I have–I was going to say a lot of tattoos, but that’s not true at all. I
have four tattoos. A distlefink on my calf, a foo dog and a peony makes a half
sleeve on my left forearm, an anchor and rose on my right forearm, and a pirate
flag on the back of my neck, most done by the same amazing artist. I waited until I turned thirty before I went and
got myself inked up, and I love them, every one of them. Even though they are
the things that make my mother say stuff like " you
have been and always will be beautiful whatever color your hair and how many
tattoos you might have." My mother is not so much a fan of my tattoos.
For me, though, they are art, done by artists (I
will not call my body a canvas, though, because that is just so twee). They each
of them have some meaning beyond "I like pretty things on my body,"
but mostly, it is because I like pretty things on my body–color and texture and
gorgeousness that I get to carry around forever and which, if I was honest with
myself, I used to think kind of distracted from my body. Not distracted, exactly–enhanced
the loveliness of my body, while detracting from the flaws, all of which, for
me, boiled down to "fat," as they always did.
I know it doesn’t quite work that way–be dazzled
by the flashing lights and pretty colors! Be amazed and bewildered and your
eyes are crossing and everything is shiny and now I am gone, and who was that
strangely svelte stranger? If it really worked, and I were really smart, I
would have totally tattooed a skinny body on top of my real body, and then I
never would have had to try and lose weight, or get surgery or exercise and
then I would start a cottage industry, tattooing peoples’ ideal asses onto
their real asses and there would be a revolution, which would be televised! And
we’d all be beautiful stars.
If it actually worked that way, I would have also
chosen different spots on my body to tattoo; or rather, I wouldn’t have been so
careful about my choices. I was fairly heavy when I got my first tattoo, and I
picked the back of my neck as the logical spot; my neck is not fat, and is not
likely to get fatter. And when I lost weight, the tattoo wouldn’t be affected
by shrinking skin or whatever it was that happens when you lose weight that can
ruin a tattoo. It was a brilliant plan.
I chose all my other tattoo spots for similar
reasons–my forearms and calf were never so fat, and I couldn’t imagine them
changing appreciably in size if I ever did lose weight, and then I stopped
getting tattoos. Not because I ran out of space (I had plenty of surface area),
but because I couldn’t have the tattoos I wanted done. My foo dog, I wanted to
turn into a full sleeve, from my shoulder down to my wrist, and I couldn’t. My
arm was too fat. It would look ugly. Was it going to get less ugly if didn’t do
anything at all?
You see, I was still waiting to lose weight. It is
like I spent the first twenty years of my life in a perpetual state of
anticipation, waiting for my life and everything in it to start, that moment
when I lost the weight and everything turned around for me. Of course, I knew the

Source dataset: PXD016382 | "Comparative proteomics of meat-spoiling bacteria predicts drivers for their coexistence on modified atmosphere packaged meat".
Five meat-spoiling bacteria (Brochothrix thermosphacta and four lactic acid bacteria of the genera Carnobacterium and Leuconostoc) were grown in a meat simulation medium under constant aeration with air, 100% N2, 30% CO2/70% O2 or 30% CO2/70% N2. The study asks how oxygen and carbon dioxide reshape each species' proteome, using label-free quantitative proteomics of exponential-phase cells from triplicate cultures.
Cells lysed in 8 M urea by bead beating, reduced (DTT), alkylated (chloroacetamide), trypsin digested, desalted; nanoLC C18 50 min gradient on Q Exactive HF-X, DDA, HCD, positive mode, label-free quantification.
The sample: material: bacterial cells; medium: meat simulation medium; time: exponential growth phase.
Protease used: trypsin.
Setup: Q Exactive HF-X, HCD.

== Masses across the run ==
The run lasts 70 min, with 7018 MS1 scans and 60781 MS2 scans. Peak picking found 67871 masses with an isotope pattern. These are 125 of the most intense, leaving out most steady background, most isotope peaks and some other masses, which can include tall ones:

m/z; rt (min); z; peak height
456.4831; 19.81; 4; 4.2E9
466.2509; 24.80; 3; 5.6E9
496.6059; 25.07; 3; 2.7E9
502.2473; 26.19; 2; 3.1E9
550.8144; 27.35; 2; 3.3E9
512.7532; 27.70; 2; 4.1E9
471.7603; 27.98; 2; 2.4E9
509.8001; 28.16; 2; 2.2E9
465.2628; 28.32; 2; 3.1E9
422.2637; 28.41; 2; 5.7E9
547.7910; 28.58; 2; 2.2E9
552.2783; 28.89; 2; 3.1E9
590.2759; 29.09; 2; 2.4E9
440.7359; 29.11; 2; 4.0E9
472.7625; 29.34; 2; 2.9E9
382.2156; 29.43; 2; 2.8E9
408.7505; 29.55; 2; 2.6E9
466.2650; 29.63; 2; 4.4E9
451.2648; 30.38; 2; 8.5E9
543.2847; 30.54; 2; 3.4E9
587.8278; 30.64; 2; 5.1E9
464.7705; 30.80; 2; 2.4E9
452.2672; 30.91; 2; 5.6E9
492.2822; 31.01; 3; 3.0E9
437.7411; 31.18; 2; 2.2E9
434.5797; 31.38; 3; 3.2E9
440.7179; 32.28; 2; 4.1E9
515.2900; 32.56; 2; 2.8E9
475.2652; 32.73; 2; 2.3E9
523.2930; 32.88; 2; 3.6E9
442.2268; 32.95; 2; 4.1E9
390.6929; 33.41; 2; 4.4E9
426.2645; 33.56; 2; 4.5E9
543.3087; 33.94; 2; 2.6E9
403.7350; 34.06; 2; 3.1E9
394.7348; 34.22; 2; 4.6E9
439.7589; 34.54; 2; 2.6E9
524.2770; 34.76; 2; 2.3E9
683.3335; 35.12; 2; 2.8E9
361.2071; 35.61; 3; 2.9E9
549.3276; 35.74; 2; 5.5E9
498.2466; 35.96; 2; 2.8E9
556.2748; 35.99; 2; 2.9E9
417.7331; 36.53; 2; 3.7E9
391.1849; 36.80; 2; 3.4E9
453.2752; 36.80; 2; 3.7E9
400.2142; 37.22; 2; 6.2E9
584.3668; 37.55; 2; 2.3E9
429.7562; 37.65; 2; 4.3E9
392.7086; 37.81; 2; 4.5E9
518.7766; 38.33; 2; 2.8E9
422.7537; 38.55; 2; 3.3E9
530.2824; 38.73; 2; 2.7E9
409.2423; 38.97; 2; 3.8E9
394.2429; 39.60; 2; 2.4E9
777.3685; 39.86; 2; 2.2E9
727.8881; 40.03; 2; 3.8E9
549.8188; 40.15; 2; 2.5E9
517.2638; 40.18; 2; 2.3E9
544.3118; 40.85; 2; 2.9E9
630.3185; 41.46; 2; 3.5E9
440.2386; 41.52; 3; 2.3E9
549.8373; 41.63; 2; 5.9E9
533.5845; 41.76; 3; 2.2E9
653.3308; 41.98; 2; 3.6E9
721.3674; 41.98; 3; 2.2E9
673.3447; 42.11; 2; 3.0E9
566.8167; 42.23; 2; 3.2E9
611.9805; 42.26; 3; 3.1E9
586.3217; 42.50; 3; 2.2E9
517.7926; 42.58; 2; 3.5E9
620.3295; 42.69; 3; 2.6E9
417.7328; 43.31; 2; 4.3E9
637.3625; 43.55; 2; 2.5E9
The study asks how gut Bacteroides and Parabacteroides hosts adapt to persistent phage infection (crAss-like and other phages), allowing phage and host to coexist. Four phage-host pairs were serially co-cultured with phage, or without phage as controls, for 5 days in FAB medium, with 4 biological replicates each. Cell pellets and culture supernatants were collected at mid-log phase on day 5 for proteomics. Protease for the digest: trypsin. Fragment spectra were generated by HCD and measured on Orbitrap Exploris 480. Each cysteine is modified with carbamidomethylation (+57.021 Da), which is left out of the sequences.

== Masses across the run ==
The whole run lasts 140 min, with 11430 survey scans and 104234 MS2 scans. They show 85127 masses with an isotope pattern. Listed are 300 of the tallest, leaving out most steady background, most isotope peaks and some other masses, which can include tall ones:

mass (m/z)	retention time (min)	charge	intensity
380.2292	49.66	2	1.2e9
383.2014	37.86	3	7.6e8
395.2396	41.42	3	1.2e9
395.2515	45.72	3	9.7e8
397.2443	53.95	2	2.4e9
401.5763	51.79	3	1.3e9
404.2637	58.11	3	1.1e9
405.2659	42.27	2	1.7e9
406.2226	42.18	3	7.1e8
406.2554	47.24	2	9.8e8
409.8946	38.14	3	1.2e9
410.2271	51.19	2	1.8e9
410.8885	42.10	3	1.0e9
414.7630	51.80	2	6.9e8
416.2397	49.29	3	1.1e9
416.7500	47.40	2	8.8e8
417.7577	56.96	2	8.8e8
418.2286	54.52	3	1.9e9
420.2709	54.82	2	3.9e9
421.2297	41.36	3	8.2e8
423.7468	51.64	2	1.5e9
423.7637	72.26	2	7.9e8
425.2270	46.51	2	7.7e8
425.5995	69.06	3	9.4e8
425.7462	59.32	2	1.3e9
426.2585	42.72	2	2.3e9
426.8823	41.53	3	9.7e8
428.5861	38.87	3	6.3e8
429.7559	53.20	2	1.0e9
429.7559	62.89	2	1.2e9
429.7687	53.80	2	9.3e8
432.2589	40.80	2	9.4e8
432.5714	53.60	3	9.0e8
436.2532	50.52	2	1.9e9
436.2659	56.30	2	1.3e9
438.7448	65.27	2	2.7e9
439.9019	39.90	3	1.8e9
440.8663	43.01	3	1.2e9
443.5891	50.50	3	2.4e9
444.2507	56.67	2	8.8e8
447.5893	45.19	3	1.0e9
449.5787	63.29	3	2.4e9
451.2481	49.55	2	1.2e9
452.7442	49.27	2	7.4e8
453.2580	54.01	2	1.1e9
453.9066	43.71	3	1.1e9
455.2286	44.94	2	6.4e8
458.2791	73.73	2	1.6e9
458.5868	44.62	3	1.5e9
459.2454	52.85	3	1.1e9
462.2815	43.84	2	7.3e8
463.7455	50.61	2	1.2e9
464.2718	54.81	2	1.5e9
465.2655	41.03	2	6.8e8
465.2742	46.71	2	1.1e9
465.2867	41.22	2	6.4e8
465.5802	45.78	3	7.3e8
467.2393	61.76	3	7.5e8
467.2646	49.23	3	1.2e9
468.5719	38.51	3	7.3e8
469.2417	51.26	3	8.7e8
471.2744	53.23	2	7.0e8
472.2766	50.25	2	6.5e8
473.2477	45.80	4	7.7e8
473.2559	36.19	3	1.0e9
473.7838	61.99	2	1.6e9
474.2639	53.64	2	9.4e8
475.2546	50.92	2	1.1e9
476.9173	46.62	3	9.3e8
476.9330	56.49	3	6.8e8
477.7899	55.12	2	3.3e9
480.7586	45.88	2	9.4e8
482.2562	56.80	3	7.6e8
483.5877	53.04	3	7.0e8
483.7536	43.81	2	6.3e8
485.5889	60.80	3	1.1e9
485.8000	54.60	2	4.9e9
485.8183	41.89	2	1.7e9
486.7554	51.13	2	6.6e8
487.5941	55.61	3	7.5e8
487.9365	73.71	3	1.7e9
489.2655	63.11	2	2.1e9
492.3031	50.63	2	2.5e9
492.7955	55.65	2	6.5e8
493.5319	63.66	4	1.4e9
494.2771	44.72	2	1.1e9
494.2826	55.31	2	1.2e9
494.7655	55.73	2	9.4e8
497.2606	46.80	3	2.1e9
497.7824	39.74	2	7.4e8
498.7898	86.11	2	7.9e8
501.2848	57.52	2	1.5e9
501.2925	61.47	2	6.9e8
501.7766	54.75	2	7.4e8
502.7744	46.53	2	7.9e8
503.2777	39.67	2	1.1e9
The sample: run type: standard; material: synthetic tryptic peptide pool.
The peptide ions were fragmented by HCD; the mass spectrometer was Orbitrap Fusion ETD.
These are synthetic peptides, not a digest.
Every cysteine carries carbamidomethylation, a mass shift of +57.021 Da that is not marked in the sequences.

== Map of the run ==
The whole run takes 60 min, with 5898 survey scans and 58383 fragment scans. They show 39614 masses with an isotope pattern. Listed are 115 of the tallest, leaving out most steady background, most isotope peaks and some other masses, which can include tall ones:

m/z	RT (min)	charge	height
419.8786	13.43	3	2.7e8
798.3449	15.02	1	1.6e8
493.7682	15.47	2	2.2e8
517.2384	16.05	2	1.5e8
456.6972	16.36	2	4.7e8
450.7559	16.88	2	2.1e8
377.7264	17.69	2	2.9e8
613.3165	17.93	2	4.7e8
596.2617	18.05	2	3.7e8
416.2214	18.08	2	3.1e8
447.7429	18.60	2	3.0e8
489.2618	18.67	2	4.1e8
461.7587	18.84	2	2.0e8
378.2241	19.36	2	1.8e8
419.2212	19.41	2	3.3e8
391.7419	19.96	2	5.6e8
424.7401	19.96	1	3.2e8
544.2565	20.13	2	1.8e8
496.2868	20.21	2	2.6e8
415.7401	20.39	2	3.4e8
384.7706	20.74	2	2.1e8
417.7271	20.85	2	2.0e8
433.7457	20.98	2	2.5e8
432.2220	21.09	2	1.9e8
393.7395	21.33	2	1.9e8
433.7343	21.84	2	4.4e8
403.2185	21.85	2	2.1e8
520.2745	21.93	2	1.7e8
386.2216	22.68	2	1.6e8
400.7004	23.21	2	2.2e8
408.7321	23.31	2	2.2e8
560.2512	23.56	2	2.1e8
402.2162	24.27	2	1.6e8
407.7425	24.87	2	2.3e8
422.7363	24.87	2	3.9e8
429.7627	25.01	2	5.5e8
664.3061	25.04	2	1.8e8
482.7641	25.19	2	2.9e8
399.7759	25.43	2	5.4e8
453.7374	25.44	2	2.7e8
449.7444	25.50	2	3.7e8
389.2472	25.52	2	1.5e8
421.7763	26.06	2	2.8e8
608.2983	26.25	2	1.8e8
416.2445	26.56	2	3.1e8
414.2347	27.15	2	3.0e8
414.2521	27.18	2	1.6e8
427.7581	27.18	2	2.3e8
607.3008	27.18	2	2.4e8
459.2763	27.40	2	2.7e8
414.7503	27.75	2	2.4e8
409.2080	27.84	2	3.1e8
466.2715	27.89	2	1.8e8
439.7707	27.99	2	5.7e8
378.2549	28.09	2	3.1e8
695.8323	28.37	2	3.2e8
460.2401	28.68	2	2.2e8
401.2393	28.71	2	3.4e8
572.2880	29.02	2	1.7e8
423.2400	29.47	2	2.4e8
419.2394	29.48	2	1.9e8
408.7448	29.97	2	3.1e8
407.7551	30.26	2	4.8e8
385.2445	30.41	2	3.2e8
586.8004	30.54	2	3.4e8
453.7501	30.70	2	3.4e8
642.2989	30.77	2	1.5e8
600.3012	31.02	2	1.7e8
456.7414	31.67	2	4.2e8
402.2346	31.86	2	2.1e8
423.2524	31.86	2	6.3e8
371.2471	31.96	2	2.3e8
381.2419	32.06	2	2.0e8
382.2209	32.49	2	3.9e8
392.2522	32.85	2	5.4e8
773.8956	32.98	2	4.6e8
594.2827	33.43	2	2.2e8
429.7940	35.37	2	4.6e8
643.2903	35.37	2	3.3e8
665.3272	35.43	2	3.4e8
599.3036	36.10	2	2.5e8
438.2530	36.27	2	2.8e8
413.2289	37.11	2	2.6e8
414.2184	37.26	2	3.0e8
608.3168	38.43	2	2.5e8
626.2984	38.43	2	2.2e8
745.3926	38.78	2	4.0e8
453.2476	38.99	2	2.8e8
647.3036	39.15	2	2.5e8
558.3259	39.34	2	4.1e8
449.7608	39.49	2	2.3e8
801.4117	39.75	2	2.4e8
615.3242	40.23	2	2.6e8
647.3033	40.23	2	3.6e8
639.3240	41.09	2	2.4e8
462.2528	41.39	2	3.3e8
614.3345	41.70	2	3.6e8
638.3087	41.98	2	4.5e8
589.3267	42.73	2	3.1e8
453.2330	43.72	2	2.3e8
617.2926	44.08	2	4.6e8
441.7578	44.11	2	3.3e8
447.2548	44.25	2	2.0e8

magic wasn’t going to happen, and I was pretty sure I was going to be Of Size
until I was dead, so I went out and I bought good clothes and I went on dates
and kissed peoples and lived my life–but in the back of my head, I was always
waiting for the someday, whether or not I was actively working towards it, or
actively backpedaling away from it with a cake in my mouth. I was in perpetual stasis,
whether I believed it or not.
If I was really living my life, I would have said fuck it
and gone ahead and gotten my sleeve done and been happy, instead of spending
all this time waiting and waiting for something I wasn’t sure would ever come.
Despite being kind of dumb, I lucked out, and I’m losing the weight, the way I
always hoped I would. And now I have a different problem, which I considered
before I made the decision to get this surgery, but clearly, I didn’t consider
it carefully enough. Skin. The extra skin. The extra, sexy,
slide-down-your-bones skin that is starting to gracefully drape from my
armpits, from the tops of my thighs. I spend a lot of time rolling the skin of
my forearms around, wondering if that is normal, or if I’m getting all loosey
goosey there, too, and my tattoos are just going to slip right off my body and
dangle like Colorforms.
I could have tattooed my big, round, full, plump arms, and
it would have maybe been a lot of tattoo, but it wouldn’t have been scary,
weird, vaguely terrifying the way this is. I could have paid more attention
when I was doing my research, and really thought about what it meant to have
loose skin, and excess skin, instead of going yes yes, that’s totally a trade
off I’ll take, next!
I thought I had, and yet I have spent so much time thinking
about not just the marathon I’m going to run and the clothes I want to buy and
the places I will fit like the middle seats of airplanes and in small barrels
stowing away on pirate ships, but the beautiful tattoos I want to get, can’t
wait to get. Can’t get, unless I think about plastic surgery. But the idea of
plastic surgery, more and more, and making me cringe. Wasn’t the point to be
healthy? Yes. The point was also to be happy. Will I be happy with the excess
skin? I don’t know. I’m not there, yet. But every pound I lose seems to flip
over another puzzle piece and as I slot them into place, I am seeing my future
more clearly and completely, and it makes everything feel ever more murky, and
so uncertain. Will things ever be easy? Don’t answer that.